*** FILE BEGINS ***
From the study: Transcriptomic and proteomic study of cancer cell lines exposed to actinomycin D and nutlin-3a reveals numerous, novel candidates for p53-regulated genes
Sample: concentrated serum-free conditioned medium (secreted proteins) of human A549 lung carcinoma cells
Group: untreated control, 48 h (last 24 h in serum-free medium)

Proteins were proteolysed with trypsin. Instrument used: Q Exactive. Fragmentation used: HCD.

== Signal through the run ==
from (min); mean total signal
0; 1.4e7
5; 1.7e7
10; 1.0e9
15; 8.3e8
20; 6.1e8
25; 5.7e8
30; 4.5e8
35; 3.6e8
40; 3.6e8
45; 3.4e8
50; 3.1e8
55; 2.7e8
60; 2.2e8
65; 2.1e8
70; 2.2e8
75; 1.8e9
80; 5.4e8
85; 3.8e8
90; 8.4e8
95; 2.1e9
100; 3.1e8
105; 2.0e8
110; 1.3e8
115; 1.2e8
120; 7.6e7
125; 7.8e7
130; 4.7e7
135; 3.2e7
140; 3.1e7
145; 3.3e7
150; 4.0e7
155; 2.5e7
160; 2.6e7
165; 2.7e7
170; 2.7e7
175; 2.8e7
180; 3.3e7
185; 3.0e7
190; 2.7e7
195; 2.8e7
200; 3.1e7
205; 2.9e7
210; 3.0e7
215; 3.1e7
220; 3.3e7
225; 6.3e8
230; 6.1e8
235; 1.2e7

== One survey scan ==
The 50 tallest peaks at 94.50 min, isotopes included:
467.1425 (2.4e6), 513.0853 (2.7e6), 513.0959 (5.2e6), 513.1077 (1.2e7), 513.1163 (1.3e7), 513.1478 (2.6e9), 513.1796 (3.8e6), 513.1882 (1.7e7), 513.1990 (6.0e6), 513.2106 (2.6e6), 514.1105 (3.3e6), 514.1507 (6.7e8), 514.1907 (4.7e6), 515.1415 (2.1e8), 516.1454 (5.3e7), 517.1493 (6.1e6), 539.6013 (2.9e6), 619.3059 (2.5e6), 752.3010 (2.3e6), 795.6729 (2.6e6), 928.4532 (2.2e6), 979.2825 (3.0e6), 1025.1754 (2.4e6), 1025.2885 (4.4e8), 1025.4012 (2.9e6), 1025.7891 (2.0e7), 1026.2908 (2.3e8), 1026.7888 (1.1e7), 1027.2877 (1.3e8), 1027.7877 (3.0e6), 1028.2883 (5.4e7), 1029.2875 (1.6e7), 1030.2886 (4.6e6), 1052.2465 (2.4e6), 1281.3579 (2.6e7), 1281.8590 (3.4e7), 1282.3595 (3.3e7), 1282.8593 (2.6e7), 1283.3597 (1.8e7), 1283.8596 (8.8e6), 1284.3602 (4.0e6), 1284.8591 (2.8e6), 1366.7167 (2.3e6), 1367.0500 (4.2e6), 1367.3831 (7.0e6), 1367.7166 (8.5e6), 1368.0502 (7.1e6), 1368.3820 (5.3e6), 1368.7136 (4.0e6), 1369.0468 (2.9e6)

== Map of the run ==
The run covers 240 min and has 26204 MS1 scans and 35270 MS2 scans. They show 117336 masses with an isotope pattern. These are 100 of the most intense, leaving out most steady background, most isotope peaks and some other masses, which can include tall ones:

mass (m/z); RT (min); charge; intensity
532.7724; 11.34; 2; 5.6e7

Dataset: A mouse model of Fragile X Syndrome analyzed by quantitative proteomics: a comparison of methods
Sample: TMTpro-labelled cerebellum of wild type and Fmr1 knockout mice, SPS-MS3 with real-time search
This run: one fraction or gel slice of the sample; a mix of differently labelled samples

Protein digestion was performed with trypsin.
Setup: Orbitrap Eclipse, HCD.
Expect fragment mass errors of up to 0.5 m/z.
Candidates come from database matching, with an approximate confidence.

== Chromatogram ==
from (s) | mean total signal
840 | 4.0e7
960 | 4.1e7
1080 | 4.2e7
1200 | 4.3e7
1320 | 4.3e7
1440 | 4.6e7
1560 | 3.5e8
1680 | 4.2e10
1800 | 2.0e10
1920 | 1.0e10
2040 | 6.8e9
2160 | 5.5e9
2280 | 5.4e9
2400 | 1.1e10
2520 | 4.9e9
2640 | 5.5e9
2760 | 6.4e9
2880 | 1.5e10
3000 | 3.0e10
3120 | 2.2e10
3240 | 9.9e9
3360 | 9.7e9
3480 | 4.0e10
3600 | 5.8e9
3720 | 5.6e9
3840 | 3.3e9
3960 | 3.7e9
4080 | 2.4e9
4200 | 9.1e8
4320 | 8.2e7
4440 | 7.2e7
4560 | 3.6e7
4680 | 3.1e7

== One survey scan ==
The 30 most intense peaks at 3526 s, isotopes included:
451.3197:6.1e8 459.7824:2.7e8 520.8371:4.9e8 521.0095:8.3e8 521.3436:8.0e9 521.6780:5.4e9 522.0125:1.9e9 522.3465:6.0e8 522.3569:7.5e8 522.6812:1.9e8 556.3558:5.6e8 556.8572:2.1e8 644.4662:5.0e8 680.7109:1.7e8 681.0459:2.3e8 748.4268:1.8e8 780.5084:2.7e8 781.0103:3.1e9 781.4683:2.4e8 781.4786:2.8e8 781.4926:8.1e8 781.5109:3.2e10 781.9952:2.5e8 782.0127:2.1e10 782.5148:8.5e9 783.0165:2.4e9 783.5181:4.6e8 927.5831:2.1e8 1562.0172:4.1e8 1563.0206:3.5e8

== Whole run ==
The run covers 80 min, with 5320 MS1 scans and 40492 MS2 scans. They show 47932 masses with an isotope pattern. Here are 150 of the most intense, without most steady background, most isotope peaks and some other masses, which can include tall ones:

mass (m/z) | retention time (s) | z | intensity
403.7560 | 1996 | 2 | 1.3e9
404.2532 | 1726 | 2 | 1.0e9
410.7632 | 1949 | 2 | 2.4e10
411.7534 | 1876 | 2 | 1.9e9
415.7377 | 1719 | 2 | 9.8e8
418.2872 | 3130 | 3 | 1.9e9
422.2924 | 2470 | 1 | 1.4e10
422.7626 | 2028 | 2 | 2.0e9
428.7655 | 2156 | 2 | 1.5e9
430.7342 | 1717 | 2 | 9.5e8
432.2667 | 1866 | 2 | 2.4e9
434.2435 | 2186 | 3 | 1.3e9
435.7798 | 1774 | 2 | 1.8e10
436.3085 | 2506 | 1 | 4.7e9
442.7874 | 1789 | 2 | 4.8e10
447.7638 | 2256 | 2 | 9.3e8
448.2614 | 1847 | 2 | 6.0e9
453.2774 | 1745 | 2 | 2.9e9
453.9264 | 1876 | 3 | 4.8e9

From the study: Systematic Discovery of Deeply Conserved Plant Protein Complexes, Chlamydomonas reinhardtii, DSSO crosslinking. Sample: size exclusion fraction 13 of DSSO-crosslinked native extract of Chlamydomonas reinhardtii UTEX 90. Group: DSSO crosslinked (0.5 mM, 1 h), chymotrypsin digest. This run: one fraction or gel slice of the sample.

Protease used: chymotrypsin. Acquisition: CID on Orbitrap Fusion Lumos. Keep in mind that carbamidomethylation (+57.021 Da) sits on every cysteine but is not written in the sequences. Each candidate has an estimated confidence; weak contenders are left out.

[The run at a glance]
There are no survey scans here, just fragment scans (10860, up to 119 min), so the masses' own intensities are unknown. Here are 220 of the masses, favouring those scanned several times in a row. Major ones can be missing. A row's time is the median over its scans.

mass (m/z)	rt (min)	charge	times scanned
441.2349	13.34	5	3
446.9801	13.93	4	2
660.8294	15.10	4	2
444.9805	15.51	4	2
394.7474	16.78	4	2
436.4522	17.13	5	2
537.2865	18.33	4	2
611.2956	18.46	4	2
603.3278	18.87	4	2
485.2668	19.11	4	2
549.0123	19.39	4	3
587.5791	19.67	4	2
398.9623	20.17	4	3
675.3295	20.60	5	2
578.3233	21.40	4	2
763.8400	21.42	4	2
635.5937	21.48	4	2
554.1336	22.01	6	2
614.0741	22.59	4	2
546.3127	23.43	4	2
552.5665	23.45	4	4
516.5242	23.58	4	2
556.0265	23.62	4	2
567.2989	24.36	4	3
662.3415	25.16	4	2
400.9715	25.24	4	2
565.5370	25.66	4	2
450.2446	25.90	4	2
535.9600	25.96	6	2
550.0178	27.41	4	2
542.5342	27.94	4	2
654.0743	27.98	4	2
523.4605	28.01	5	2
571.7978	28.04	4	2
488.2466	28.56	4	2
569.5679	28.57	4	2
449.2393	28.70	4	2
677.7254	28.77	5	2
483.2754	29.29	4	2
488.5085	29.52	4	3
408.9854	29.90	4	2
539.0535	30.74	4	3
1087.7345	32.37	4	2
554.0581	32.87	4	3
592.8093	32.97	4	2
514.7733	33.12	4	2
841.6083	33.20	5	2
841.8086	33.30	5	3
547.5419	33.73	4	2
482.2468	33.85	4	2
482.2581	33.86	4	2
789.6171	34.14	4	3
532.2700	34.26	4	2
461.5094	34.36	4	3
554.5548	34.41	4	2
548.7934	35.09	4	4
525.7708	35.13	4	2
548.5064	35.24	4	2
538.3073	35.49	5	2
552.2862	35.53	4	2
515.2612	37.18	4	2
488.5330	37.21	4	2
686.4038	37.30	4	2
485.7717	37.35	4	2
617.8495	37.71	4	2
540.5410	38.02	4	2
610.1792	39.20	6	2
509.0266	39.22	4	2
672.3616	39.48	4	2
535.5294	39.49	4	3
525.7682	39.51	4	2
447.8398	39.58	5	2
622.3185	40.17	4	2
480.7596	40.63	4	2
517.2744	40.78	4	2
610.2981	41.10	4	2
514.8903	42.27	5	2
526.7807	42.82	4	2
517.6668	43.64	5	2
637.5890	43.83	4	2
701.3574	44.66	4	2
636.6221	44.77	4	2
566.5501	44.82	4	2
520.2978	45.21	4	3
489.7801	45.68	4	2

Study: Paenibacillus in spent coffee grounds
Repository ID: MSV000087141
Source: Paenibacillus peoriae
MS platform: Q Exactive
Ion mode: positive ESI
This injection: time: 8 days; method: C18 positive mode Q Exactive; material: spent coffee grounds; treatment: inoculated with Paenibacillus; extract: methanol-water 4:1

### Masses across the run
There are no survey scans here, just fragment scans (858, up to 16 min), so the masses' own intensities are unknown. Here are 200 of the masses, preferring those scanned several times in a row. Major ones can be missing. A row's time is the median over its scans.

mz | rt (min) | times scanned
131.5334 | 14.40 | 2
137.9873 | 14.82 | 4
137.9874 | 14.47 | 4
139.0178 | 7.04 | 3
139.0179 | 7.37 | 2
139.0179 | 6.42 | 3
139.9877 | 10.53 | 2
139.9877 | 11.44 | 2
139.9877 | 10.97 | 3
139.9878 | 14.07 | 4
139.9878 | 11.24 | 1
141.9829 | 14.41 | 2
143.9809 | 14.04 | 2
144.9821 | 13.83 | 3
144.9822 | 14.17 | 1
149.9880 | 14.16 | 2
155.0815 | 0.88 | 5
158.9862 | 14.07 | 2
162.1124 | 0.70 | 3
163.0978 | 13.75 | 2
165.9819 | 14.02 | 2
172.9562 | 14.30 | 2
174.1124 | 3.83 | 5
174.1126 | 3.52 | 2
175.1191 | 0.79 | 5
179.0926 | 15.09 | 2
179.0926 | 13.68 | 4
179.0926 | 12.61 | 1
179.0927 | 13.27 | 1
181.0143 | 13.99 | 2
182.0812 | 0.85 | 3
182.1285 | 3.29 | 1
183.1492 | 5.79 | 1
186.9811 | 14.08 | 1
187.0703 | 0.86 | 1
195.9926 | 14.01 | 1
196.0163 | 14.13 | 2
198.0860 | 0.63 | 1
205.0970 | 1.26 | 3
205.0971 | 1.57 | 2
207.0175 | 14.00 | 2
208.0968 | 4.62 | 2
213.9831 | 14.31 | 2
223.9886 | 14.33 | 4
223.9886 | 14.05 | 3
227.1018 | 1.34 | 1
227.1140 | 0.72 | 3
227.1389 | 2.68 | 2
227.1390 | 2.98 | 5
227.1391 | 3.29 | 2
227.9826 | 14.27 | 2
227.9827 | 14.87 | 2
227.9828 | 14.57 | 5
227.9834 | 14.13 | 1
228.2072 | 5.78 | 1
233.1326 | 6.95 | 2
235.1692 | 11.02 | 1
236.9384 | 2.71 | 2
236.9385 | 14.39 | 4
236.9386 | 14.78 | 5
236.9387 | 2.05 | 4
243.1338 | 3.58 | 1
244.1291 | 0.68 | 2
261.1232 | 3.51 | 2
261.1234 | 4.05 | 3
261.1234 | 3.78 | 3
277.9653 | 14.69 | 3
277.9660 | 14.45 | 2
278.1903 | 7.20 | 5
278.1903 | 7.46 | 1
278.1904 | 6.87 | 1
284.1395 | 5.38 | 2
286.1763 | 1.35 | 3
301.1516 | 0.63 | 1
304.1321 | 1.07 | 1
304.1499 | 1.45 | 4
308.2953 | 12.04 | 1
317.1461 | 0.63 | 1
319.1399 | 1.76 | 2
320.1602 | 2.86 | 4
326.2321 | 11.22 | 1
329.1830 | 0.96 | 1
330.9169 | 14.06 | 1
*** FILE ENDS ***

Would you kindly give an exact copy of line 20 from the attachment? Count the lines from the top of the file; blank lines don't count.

65; 2.1e8